How You Know You’ve Been Kidnapped by the CIA

At last we have details regarding “special rendition” (or, if you prefer, “extraordinary rendition” — a phrase which is even more doubleplusgood). This is important. If you are mistakenly kidnapped and tortured by the CIA, it’s useful to know what to expect. The intrepid Dana Priest (WaPo’s new star, now that Woodward has become Dubya’s pet hack), has written yet another remarkable exposé of the Cheney/Bush reign of (t)error — Wrongful Imprisonment: Anatomy of a CIA Mistake. Don’t read this simply because it’s fascinating, and nauseating. Read it because it may come in handy:

 

Members of the Rendition Group follow a simple but standard procedure: Dressed head to toe in black, including masks, they blindfold and cut the clothes off their new captives, then administer an enema and sleeping drugs. They outfit detainees in a diaper and jumpsuit for what can be a day-long trip. Their destinations: either a detention facility operated by cooperative countries in the Middle East and Central Asia, including Afghanistan, or one of the CIA’s own covert prisons — referred to in classified documents as “black sites,” which at various times have been operated in eight countries, including several in Eastern Europe.

 

Right. So, let’s say you’ve just had a spat with your wife, and you take a spontaneous trip across the border to “blow off steam” — oh, and you happen to have an ordinary Arabic name — then this is a possible outcome. It is in fact what happened to Khaled Masri, an innocent German citizen.

Let’s try to picture this. You’ve taken a quick trip to clear your head, and suddenly you’re surrounded by guys dressed like ninjas, who blindfold you, cut off your clothes, give you an enema, and put you in a diaper. Which is, okay, sort of humorous. Right? Until they take you to a cell and torture you.

 

Masri said his cell in Afghanistan was cold, dirty and in a cellar, with no light and one dirty cover for warmth. The first night he said he was kicked and beaten and warned by an interrogator: ‘You are here in a country where no one knows about you, in a country where there is no law. If you die, we will bury you, and no one will know.’

 

Now, it’s hard to argue, in this case, that the coverup is worse than the crime, but it sure competes. And the suggested coverup is nothing short of mind-boggling — by comparison, enough to render credible any conspiracy theorist at his most paranoid. When the CIA recognized that they’d kidnapped and tortured the wrong man — something they’ve done a fair bit of, recently — it was crucial to figure out the PR ramifications. (Perhaps they consulted Rove.)

 

At the CIA, the question was: Now what? Some officials wanted to go directly to the German government; others did not. Someone suggested a reverse rendition: Return Masri to Macedonia and release him. ‘There wouldn’t be a trace. No airplane tickets. Nothing. No one would believe him,’ one former official said. ‘There would be a bump in the press, but then it would be over.’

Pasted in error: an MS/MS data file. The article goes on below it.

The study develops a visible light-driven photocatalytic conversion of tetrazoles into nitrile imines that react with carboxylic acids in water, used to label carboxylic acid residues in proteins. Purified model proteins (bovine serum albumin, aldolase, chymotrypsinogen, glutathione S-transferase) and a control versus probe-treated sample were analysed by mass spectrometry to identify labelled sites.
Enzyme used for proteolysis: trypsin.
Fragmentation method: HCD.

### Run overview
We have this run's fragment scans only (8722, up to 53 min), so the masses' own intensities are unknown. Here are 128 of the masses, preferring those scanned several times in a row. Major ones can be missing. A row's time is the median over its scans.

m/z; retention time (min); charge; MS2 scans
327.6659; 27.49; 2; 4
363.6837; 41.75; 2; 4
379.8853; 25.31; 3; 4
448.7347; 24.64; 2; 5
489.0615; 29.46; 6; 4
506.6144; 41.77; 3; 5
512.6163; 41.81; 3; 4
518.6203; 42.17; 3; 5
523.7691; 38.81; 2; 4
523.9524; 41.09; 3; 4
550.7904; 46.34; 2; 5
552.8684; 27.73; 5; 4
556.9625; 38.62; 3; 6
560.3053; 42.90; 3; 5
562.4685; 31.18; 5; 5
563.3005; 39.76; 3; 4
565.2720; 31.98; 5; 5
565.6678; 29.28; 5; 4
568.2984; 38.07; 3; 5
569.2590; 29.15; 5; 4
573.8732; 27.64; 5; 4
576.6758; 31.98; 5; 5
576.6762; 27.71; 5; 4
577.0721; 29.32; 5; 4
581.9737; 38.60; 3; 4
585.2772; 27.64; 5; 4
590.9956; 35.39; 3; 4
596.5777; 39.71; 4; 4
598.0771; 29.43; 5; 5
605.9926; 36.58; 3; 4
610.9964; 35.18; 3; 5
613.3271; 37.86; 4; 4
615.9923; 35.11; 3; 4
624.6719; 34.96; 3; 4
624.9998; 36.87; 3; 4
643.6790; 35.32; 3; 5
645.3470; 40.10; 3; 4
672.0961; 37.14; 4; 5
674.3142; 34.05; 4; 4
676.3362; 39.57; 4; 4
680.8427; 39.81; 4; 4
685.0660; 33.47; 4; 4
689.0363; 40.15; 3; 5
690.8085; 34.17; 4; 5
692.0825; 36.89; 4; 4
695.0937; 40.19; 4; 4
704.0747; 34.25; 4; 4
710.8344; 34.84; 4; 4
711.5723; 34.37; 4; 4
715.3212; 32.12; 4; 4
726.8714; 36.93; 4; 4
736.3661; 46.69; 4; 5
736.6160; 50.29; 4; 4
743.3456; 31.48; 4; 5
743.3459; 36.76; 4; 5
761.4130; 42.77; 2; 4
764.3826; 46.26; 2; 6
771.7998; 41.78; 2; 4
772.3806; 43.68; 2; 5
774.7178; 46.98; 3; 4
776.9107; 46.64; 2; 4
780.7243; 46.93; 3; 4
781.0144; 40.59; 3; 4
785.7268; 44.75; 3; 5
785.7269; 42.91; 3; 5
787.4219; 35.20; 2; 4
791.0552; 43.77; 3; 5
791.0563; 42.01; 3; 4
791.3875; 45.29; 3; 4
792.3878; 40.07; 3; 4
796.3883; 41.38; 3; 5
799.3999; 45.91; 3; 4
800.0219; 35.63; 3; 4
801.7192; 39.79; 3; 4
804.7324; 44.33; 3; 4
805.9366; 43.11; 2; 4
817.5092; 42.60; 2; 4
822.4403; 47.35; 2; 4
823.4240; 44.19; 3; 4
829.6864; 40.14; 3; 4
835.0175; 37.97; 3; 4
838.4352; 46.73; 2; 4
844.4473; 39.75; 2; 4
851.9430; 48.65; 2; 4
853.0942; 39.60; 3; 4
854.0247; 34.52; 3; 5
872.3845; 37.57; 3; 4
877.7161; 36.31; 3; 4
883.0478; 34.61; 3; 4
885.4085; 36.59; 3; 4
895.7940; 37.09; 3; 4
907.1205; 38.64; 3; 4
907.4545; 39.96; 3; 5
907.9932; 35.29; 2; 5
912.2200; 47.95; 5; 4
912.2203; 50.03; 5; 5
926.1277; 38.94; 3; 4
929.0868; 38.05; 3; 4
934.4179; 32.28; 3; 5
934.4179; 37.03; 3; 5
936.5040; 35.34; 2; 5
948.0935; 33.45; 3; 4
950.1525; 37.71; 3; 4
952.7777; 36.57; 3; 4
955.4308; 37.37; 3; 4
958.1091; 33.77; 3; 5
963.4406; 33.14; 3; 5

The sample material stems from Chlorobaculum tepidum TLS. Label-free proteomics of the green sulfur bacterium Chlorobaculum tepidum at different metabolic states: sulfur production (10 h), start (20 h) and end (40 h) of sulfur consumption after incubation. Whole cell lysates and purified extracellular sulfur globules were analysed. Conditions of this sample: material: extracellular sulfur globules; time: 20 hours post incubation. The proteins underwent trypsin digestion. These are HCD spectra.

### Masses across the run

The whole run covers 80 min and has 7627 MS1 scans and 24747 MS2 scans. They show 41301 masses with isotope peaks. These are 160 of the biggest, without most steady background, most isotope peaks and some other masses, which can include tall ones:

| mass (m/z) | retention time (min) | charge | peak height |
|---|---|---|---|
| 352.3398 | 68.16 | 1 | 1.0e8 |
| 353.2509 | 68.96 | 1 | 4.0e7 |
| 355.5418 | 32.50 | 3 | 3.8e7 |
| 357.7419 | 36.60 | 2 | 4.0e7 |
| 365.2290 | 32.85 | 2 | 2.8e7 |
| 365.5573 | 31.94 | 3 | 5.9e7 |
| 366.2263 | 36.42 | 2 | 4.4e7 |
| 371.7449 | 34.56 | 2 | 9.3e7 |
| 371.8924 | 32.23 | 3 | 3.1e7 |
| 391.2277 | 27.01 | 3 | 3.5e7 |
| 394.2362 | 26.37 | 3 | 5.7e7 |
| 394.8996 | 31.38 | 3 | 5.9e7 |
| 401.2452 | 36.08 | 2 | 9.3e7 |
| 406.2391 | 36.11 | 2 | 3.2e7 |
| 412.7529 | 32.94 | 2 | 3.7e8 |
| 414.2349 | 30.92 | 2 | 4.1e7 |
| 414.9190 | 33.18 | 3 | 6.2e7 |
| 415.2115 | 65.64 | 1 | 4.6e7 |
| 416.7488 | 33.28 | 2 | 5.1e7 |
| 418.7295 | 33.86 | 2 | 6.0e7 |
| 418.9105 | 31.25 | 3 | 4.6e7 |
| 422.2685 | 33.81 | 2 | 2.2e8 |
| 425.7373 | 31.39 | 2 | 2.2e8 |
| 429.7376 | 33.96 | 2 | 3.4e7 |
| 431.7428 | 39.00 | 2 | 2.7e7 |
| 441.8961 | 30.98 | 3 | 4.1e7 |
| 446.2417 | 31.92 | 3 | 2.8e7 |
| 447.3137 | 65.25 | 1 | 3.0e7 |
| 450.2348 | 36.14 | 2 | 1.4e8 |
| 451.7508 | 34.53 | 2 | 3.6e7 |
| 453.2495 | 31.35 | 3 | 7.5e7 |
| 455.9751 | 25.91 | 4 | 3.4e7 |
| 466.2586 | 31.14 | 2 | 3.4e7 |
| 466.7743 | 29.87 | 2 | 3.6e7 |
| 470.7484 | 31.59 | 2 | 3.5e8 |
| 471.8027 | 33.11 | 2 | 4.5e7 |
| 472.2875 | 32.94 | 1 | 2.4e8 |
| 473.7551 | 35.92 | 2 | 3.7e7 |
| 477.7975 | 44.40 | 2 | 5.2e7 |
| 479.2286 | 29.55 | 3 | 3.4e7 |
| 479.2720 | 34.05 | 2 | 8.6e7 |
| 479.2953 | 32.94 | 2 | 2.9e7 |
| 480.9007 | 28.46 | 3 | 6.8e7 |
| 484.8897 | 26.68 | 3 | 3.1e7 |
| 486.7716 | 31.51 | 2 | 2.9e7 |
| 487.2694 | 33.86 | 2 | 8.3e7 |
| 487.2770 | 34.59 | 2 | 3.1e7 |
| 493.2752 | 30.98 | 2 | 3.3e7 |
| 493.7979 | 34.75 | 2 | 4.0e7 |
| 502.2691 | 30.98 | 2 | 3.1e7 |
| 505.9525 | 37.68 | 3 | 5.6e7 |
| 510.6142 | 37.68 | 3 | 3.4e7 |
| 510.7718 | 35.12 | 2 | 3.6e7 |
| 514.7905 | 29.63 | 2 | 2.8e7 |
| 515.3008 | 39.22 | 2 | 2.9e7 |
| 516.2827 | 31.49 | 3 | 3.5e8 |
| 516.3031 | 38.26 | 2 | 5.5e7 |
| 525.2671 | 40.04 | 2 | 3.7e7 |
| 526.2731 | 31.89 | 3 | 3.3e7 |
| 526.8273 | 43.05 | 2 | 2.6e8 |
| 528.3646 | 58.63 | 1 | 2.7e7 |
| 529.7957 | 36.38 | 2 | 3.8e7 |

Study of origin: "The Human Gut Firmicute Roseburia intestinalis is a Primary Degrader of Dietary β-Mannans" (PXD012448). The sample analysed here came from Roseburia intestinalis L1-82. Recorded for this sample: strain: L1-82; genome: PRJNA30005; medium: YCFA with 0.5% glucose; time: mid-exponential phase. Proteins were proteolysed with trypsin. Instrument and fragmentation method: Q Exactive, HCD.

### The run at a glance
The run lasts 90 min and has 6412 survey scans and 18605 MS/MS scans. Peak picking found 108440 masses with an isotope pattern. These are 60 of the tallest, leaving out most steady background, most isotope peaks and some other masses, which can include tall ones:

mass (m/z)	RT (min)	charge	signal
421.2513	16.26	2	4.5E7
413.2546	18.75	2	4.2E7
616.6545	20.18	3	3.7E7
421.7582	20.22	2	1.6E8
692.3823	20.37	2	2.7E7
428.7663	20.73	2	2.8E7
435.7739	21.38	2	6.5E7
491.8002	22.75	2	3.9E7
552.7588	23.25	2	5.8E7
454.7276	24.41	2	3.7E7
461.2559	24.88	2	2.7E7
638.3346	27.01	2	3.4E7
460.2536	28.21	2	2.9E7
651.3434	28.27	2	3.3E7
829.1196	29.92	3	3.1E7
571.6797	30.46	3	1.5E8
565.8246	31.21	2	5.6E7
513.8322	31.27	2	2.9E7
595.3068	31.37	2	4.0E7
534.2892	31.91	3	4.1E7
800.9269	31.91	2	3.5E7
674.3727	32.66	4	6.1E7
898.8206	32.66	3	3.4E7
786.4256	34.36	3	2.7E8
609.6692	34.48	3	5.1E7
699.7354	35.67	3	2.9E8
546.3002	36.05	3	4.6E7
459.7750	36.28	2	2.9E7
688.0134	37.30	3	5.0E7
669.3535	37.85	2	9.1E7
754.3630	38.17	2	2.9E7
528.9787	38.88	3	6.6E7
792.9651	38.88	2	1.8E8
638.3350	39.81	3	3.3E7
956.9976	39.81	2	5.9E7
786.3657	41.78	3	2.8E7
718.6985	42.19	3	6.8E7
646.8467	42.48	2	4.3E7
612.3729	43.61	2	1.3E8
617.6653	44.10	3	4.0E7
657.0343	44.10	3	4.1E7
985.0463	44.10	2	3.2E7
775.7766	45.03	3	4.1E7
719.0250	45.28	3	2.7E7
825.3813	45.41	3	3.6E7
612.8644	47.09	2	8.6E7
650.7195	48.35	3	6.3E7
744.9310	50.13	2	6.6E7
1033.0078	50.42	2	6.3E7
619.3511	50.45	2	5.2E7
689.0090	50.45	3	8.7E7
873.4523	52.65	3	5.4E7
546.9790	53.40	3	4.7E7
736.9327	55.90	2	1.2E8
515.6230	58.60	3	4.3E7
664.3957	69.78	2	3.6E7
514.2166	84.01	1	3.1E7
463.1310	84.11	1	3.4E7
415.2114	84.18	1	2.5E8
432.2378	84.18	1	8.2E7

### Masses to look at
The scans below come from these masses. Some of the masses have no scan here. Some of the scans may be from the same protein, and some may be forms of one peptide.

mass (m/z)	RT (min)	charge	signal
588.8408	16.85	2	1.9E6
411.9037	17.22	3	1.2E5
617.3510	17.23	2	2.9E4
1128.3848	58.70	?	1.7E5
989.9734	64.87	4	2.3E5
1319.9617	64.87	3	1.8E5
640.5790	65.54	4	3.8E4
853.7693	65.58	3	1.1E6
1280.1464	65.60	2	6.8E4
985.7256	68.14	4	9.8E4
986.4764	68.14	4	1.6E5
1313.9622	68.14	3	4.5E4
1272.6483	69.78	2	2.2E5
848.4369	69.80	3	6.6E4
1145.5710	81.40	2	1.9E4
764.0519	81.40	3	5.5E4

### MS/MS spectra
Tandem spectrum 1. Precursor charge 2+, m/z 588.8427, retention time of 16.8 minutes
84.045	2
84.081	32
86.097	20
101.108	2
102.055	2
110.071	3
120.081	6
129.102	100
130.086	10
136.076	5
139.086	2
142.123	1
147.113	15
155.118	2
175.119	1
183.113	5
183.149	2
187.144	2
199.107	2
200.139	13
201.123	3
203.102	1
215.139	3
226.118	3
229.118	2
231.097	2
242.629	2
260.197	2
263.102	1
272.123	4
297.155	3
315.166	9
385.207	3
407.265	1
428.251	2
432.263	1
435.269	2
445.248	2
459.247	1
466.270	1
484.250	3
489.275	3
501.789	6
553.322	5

Unbelievable. (Perhaps they consulted Ludlum?) Ah, but it didn’t happen. Well, not quite. It’s true that when Masri was released — after five months in isolation — they told him “that he would not receive any documents or papers confirming his ordeal. The Americans would never admit they had taken him prisoner.” The compromise, however, is that the German interior minister was told about Masri’s case. Of course, this polite tip came with a specific request: “that the German government not disclose what it had been told even if Masri went public.”

I hope you’re taking notes. This is what can happen to you, at the hands of the Bush administration (let’s remember that this is policy): you can suddenly, for no reason, find yourself bound and stripped by masked men, drugged and imprisoned, held for an unspecified period of time — during which you will be tortured — then released with the suggestion that you keep this unfortunate business to yourself, because nobody’s going to believe you if you try to complain.

The problem is that this kind of story is no longer incredible. We do believe you. I can’t imagine that anyone seriously questions whether Masri’s tale is true — in the Age of Cheney, this is how the United States is expected to act abroad. (Not at home. If the masked men pick you up here, you’ll be shipped off to a “black site,” perhaps in Romania, where they cannot hear you scream.)

Remember when fatuous Republicans were constantly huffing, “where is the outrage?” I believe that the most fatuous of them all, the swinging gambler Bill Bennett, wrote an entire book with a title something like that. Well, I think it’s time to revive that question. Where, for Christ’s sake, is the outrage?

FacebooktwitterredditlinkedinmailFacebooktwitterredditlinkedinmail